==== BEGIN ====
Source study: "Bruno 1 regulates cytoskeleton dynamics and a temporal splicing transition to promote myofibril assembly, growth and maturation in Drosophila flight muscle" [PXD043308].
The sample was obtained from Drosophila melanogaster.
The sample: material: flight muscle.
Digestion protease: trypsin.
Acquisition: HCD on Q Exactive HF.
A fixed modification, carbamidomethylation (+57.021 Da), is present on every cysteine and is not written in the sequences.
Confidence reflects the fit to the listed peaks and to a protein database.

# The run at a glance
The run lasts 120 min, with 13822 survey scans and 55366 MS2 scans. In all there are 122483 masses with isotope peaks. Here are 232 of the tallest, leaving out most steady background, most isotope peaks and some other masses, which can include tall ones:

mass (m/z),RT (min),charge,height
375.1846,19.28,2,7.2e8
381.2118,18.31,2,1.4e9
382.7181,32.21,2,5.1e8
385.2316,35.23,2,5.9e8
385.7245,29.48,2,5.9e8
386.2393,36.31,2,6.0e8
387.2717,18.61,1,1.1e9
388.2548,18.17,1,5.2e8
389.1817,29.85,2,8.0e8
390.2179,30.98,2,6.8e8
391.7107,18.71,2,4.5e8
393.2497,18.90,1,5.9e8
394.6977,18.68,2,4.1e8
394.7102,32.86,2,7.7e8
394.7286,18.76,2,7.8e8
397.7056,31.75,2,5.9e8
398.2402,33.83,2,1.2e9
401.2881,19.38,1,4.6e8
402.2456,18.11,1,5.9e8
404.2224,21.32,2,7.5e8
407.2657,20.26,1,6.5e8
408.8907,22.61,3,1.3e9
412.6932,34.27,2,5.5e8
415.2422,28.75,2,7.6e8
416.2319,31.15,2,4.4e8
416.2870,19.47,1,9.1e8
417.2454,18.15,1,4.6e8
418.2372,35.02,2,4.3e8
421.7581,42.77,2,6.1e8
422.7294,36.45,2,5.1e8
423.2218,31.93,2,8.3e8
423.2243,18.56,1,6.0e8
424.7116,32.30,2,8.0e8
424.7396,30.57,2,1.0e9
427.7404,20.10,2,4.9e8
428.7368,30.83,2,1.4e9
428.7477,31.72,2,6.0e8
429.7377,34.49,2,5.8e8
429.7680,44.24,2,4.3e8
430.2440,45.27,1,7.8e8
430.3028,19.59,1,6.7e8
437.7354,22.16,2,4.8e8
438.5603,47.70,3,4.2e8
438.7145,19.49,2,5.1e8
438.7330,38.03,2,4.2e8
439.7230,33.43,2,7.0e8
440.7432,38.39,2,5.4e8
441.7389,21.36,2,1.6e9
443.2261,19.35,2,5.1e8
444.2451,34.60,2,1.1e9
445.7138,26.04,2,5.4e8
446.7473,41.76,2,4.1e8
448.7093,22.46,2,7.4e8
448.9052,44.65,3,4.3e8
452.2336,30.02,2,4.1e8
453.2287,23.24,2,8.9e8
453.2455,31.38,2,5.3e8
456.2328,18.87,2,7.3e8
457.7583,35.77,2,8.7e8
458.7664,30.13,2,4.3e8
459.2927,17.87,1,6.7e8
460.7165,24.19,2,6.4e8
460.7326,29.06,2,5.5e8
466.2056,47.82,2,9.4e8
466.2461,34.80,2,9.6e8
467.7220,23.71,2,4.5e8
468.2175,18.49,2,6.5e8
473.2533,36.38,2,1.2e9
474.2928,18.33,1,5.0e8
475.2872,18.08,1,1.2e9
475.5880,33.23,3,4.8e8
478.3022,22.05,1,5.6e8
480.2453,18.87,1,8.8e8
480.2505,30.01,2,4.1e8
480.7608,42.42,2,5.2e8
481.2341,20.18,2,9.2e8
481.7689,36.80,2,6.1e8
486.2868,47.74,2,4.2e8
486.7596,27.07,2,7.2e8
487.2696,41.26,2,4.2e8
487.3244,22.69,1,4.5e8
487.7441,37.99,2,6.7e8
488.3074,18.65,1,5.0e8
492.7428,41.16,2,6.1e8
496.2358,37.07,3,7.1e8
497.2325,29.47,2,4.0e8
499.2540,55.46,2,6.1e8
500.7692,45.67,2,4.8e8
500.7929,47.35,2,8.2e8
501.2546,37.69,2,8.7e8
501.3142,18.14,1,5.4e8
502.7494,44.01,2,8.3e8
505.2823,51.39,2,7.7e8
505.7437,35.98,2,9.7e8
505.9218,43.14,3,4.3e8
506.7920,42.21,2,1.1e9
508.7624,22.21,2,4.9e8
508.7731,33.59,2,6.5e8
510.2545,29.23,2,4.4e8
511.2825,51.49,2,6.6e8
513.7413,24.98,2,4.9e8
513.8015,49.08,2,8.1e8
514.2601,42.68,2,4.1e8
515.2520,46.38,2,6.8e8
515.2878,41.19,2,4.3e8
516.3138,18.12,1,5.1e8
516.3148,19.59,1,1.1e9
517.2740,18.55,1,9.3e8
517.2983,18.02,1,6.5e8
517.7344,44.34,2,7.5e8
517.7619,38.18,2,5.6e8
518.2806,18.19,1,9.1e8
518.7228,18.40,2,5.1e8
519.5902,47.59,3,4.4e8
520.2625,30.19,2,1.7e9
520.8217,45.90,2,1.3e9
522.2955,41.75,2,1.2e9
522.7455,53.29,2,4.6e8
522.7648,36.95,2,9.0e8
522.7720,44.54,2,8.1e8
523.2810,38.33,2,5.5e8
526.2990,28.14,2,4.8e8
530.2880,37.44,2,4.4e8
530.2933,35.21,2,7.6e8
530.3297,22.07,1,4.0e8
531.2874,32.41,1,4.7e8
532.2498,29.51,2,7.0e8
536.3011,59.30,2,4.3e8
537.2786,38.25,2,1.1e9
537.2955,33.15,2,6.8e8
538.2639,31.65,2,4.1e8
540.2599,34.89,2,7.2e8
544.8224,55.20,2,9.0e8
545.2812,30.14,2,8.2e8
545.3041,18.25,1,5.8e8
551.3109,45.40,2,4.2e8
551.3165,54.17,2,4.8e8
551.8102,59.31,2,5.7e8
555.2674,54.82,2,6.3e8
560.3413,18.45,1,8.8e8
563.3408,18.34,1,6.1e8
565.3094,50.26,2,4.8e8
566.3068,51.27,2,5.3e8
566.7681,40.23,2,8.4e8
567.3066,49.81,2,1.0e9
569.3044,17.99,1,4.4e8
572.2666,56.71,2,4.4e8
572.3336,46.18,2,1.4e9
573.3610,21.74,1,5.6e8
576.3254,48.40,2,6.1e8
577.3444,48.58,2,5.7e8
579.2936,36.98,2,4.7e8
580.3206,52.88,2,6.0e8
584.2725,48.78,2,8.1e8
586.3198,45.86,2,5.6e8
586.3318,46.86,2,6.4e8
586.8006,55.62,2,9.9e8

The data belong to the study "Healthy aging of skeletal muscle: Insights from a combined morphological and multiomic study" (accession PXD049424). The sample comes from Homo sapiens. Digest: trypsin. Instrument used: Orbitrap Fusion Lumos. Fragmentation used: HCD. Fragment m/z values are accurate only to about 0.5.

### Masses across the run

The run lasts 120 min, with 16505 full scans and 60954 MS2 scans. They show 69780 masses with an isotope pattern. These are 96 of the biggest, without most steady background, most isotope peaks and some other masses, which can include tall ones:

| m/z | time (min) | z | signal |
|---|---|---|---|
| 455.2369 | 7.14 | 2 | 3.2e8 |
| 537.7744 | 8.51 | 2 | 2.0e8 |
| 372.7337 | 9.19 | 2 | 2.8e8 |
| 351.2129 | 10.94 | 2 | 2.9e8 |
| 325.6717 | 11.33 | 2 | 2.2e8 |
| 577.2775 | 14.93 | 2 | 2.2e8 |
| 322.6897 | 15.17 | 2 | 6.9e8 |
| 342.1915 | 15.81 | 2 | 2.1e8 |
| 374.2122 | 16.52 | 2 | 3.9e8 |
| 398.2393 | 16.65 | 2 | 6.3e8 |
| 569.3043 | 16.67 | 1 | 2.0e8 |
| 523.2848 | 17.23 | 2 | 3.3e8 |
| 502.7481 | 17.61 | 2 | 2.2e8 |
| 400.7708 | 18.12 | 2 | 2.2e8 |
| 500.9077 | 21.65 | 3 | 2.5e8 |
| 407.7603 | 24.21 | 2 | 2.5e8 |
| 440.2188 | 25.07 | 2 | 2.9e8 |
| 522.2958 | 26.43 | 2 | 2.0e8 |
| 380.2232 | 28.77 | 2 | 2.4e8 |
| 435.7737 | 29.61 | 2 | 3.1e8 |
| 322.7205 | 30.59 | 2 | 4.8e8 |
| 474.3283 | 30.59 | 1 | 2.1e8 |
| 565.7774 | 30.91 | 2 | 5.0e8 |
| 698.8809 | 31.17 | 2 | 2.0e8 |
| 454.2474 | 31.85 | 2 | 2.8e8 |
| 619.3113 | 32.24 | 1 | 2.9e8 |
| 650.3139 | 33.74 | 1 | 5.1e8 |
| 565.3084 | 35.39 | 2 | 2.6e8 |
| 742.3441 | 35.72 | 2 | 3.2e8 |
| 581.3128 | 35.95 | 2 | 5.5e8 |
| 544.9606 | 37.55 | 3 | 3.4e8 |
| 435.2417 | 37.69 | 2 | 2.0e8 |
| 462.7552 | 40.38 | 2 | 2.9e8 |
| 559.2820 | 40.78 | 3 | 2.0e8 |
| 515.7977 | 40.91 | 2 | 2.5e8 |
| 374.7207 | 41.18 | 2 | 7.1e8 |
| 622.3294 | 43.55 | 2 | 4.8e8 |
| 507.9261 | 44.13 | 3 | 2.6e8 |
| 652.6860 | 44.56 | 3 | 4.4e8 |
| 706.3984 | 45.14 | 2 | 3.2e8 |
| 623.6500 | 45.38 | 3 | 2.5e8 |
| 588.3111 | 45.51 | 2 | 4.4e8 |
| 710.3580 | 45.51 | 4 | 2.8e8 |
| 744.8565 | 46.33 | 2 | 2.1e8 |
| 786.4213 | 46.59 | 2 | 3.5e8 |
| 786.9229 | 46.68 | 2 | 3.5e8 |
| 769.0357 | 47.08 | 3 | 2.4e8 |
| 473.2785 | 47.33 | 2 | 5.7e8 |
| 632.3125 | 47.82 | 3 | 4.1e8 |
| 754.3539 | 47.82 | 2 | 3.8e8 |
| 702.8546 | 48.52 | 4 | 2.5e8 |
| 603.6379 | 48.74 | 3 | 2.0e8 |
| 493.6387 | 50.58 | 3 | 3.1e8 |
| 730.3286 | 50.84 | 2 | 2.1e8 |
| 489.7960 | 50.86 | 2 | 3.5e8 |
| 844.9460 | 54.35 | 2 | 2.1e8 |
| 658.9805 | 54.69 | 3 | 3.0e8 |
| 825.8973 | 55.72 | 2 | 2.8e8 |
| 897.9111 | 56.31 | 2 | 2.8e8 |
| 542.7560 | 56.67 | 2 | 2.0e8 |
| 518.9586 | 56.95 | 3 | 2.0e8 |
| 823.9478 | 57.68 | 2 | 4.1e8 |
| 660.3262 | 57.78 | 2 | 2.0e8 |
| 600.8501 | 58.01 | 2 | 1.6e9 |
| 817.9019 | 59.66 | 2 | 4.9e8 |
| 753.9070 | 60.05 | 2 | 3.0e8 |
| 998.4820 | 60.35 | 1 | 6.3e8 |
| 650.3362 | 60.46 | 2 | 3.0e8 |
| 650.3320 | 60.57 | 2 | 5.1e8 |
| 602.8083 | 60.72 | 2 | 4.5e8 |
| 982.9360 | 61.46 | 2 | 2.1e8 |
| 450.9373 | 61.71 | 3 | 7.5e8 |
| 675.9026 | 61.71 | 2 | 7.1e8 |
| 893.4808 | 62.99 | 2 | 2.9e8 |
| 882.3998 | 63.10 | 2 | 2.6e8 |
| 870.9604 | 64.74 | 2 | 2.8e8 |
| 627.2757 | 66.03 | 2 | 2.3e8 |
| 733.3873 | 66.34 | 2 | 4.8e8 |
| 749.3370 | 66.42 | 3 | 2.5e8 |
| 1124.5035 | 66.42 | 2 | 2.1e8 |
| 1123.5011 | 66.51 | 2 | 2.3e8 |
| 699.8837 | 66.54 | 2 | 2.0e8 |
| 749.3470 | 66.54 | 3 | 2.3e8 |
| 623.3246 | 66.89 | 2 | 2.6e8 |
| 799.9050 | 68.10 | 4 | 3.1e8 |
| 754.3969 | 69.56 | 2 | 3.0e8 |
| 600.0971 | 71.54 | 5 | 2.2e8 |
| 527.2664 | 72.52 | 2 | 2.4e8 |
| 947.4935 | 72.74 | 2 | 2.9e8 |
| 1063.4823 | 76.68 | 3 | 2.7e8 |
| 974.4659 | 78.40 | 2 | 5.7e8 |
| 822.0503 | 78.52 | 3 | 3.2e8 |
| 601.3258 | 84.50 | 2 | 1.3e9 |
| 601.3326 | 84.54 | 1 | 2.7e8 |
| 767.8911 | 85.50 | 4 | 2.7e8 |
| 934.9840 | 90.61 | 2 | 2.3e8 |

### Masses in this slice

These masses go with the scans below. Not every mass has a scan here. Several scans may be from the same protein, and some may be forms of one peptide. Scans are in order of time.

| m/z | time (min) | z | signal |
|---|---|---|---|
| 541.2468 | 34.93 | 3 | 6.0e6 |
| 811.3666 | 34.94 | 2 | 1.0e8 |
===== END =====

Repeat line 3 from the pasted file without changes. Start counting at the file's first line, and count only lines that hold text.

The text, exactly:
The sample: material: flight muscle.